Associate Professor of Molecular Biology, Biological Sciences, Graduate Program Coordinator
Office: 108 Boyd Hall
Fall Office Hours:
Monday and Wednesday 12-12:50 pm
Ph.D. Genetics and Molecular Biology, University of North Carolina – Chapel Hill
B.S. Biology – Genetics, Purdue University – West Lafayette
About Professor Doherty
Dr. Doherty joined the faculty of PSU from Harvard Medical School in 2012. She has expertise in genetics/genomics, molecular biology, curriculum design, best practices in science teaching, and research in cardiovascular disease and obesity. Her teaching focuses on genetics, human disease, and molecular biology. In her laboratory, she researches genetic targets for treating scarring of the heart caused by cardiovascular disease and wound healing (details below). Dr. Doherty is also the Coordinator of the Masters in Biology program at PSU. In her spare time, she enjoys attending concerts, canoeing, traveling, and the sport of curling.
The Doherty lab examines the genetics, genomics, and molecular biology of tissue regeneration, wound healing, and heart disease in humans. Every year over 700,000 people in the United States will suffer a heart attack and about 60% will survive. For survivors, permanent scarring of heart tissue is a long-term complication that reduces tissue elasticity and electrical conductivity leading to poor heart function and/or an irregular heartbeat. Ultimately, it is scarring of the heart that is responsible for many of the ongoing health issues after a heart attack. If scar formation could be prevented and healthy wound healing encouraged, outcomes for patients could be substantially improved. However, we do not know which individuals in the population are most genetically susceptible to scarring. Thus, in order to target therapy to those most at risk, we need to know more about the genetic causes of scarring. Overexpression of a gene called connective tissue growth factor (CTGF) is a key cause of scarring of the heart and other major tissues suggesting that genetic variation in CTGF is likely to play a role in individual susceptibility to scarring. In order to better understand the influence of CTGF genetic variation on scarring, ongoing projects in the lab are investigating: 1) Discovery of genetic variation in the Connective Tissue Growth Factor gene, 2) Testing for association of human genetic variants to heart disease, and 3) Using tissue culture cells to model the role of genetic variation in wound healing.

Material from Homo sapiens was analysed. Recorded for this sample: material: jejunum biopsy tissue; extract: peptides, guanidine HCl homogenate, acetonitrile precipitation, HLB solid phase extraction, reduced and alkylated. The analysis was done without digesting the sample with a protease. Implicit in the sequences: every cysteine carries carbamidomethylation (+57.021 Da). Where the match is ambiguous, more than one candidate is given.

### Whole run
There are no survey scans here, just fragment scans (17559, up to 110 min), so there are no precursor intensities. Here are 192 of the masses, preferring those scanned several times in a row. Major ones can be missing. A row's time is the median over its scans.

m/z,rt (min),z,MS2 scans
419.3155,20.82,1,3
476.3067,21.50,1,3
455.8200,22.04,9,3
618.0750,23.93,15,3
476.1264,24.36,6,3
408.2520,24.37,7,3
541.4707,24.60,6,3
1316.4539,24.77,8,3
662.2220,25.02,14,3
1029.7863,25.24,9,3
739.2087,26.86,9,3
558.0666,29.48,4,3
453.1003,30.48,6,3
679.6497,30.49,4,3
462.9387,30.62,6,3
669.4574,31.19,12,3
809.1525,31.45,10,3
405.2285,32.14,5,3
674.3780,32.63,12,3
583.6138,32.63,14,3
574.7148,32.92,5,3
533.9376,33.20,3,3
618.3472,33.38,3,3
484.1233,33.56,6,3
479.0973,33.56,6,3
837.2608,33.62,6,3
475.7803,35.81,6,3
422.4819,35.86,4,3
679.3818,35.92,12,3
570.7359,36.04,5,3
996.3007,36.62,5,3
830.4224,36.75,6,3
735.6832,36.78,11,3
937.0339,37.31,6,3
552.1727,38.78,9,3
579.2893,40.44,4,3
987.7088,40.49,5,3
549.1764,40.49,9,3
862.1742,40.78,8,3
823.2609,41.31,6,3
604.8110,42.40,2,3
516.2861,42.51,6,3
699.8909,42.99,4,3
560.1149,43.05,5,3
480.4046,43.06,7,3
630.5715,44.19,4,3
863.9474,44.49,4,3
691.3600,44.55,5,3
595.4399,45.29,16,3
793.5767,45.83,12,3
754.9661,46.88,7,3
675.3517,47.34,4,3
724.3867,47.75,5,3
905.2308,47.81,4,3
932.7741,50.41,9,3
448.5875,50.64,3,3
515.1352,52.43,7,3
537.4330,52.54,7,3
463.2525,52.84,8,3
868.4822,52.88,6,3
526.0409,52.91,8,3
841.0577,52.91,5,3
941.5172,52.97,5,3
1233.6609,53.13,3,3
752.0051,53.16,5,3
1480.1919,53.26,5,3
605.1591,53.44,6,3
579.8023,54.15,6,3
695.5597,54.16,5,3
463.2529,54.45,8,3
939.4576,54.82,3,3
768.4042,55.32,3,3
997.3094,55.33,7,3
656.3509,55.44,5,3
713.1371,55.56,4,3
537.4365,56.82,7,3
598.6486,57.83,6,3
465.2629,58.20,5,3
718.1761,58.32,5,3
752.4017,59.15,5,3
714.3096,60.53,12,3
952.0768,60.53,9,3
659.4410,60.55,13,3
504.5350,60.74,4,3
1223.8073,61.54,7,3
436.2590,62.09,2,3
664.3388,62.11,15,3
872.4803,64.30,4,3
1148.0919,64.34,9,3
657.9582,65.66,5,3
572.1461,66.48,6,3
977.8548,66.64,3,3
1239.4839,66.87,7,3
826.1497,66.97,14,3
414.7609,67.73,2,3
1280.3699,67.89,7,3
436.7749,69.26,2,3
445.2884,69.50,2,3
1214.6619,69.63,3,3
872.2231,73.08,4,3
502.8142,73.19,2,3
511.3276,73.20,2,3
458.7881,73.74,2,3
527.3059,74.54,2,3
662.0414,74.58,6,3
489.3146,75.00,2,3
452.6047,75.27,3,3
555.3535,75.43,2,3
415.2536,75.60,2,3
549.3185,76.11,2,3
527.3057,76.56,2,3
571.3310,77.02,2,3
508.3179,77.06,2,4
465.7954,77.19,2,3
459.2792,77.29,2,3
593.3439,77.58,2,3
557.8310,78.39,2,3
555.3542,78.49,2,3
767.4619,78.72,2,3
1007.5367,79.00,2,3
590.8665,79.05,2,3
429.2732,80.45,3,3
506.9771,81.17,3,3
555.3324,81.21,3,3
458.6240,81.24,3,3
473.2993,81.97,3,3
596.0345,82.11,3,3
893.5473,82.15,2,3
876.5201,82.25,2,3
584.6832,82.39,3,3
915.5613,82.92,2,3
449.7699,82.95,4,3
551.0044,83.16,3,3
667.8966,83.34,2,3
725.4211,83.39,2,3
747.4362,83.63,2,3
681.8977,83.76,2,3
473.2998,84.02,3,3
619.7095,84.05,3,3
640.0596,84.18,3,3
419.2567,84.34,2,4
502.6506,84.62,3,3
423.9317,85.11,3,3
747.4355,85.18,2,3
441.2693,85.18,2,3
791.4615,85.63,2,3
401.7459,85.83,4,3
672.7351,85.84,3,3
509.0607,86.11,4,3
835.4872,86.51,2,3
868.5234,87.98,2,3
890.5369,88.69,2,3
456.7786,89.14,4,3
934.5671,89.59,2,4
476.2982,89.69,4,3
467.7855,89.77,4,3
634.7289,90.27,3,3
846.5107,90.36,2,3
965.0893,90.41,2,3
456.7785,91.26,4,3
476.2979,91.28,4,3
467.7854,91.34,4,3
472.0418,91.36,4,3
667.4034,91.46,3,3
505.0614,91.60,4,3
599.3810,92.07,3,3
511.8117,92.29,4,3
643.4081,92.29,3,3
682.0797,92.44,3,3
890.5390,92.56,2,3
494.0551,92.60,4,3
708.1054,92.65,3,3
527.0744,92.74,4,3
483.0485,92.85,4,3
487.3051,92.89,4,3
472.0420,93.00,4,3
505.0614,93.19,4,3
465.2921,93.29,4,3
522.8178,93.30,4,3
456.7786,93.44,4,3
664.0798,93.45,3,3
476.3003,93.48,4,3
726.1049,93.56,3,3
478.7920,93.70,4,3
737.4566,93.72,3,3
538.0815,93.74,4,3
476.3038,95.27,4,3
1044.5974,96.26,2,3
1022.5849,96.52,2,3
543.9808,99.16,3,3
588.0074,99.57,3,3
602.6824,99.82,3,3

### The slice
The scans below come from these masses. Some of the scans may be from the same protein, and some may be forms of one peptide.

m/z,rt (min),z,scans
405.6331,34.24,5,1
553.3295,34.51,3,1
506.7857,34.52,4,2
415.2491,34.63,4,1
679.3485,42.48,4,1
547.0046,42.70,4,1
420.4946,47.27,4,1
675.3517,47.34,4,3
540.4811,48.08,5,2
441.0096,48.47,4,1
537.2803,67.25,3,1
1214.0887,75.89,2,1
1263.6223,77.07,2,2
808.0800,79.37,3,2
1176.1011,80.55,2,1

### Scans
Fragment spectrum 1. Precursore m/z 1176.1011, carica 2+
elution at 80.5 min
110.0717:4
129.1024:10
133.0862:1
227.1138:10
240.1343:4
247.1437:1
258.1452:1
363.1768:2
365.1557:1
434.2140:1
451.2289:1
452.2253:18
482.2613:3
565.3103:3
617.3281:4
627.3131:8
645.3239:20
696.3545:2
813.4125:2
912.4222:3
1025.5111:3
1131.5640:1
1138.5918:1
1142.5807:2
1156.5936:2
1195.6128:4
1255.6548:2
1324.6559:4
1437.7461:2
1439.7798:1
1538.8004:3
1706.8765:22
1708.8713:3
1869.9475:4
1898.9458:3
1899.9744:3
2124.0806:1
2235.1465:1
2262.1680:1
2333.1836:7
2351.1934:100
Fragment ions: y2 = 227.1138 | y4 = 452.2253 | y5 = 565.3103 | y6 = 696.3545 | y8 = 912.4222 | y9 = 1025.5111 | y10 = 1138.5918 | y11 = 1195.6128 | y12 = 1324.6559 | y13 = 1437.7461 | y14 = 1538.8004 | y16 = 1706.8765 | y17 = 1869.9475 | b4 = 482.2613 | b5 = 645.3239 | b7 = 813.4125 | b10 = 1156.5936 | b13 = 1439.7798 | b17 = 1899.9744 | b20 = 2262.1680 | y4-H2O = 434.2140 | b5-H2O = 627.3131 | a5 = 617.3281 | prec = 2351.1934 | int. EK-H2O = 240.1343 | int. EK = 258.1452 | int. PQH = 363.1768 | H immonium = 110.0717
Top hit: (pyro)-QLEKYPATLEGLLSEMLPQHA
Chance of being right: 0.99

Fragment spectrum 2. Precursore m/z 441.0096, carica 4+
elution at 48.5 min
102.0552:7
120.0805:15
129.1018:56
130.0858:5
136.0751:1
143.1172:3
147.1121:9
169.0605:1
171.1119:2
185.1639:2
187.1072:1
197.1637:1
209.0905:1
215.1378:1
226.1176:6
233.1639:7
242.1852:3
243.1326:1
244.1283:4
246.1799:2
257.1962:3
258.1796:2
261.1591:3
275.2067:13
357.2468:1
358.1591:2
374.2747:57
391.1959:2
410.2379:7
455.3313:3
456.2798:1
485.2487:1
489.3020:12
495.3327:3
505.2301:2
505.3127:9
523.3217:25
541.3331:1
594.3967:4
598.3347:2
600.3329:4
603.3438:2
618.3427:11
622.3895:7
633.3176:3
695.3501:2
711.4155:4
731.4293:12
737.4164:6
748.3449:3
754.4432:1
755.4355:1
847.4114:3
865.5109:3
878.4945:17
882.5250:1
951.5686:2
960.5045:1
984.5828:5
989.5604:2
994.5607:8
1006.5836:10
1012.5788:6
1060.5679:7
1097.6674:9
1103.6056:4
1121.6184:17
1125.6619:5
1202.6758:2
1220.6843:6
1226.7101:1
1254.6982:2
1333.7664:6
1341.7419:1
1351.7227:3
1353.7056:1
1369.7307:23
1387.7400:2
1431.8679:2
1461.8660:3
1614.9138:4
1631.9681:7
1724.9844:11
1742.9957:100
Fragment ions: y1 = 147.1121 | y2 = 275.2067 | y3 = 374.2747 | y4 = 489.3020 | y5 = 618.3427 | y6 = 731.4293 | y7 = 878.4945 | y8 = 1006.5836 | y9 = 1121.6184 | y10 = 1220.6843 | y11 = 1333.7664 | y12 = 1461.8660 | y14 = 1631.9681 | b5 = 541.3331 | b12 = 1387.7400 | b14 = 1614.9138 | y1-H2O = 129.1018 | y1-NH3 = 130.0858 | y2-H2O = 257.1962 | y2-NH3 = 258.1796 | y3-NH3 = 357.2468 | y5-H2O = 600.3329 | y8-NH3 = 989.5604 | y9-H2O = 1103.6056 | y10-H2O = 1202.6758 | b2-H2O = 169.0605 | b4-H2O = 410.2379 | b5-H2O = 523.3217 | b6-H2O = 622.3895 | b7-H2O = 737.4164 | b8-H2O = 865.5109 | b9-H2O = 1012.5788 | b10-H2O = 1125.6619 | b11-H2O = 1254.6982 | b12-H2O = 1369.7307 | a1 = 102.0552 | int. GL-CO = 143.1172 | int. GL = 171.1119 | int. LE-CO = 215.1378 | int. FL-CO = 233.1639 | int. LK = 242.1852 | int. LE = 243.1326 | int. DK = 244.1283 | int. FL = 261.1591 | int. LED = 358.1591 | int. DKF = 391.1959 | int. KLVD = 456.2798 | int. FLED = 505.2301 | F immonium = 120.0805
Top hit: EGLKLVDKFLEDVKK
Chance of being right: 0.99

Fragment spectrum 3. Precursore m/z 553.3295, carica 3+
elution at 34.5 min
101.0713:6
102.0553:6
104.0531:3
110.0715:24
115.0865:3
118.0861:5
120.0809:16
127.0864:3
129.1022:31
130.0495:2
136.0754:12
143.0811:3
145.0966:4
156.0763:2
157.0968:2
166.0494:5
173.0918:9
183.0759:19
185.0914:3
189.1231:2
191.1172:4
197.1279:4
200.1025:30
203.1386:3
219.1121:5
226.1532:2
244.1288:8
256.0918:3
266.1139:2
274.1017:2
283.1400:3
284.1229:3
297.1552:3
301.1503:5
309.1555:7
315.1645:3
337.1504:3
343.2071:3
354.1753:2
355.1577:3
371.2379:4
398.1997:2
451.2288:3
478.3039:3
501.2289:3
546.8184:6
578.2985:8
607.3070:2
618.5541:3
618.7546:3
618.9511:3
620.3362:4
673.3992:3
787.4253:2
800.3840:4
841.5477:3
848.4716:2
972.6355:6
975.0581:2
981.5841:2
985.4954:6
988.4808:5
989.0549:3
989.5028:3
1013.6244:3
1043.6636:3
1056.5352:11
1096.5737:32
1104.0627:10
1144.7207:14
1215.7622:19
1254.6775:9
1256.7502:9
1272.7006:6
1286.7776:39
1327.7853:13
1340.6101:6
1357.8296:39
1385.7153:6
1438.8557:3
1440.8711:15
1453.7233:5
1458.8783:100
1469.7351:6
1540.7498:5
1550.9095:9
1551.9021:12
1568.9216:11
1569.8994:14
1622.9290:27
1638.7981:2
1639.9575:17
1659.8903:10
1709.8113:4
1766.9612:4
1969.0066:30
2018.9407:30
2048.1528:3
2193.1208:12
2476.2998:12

· Molecular Biology
· Obesity – The Biology and Sociology of an Epidemic
· Undergraduate Research
· Molecular Biology
· Methods in Biostatistics
· Graduate Skills Seminar
Doherty HE, Hagaman J, Kim HS, Hiller S, and Maeda N. Increased Ctgf gene expression exacerbates Angiotensin II-induced cardiac hypertrophy. In preparation.
Doherty HE, Kim HS, Hiller S, Sulik KK, Maeda N. Altering the Ctgf-3’UTR to make a mouse with low and high basal gene expression. PLoS ONE. 2010 Sept; 22. 5(9): e12909.
Altenburg M, Homeister J, Doherty H, Maeda N. Genetics of atherosclerosis in murine models. Curr Drug Targets. 2007 Nov;8(11):1161-71.
Bell TA, de la Casa-Esperon E, Doherty HE, Ideraabdullah F, Kim K, Wang Y, Lange L, Wilhemsen K, Lange E, Sapienza C, Pardo-Manuel de Villena F. The paternal gene of the DDK syndrome maps to the Schlafen gene cluster on mouse chromosome 11. Genetics. 2006 Jan;172(1):411-23. Epub 2005 Sep 19.
Kim K, Thomas S, Howard IB, Bell TA, Doherty HE, Ideraabdullah F, Detwiler DA, Pardo-Manuel de Villena F. Meiotic drive at the Om locus in wild derived mouse inbred strains. Biol J Linnean Soc. Volume 84, Issue 3, Page 487-492, March 2005.
Recognition and Funding
· NH-INBRE Pilot Grant 2018
· Plymouth State University RAC Grant 2013, 2015, & 2017
· Honorable mention NSF pre-doctoral fellowship 2004
· International Mouse Genome Society member 2003-2010
· Phi Beta Kappa 2002-present
· Beta Beta Beta Biology Honorary 2001-present
· Alpha Chi Sigma Chemistry fraternity 1999-present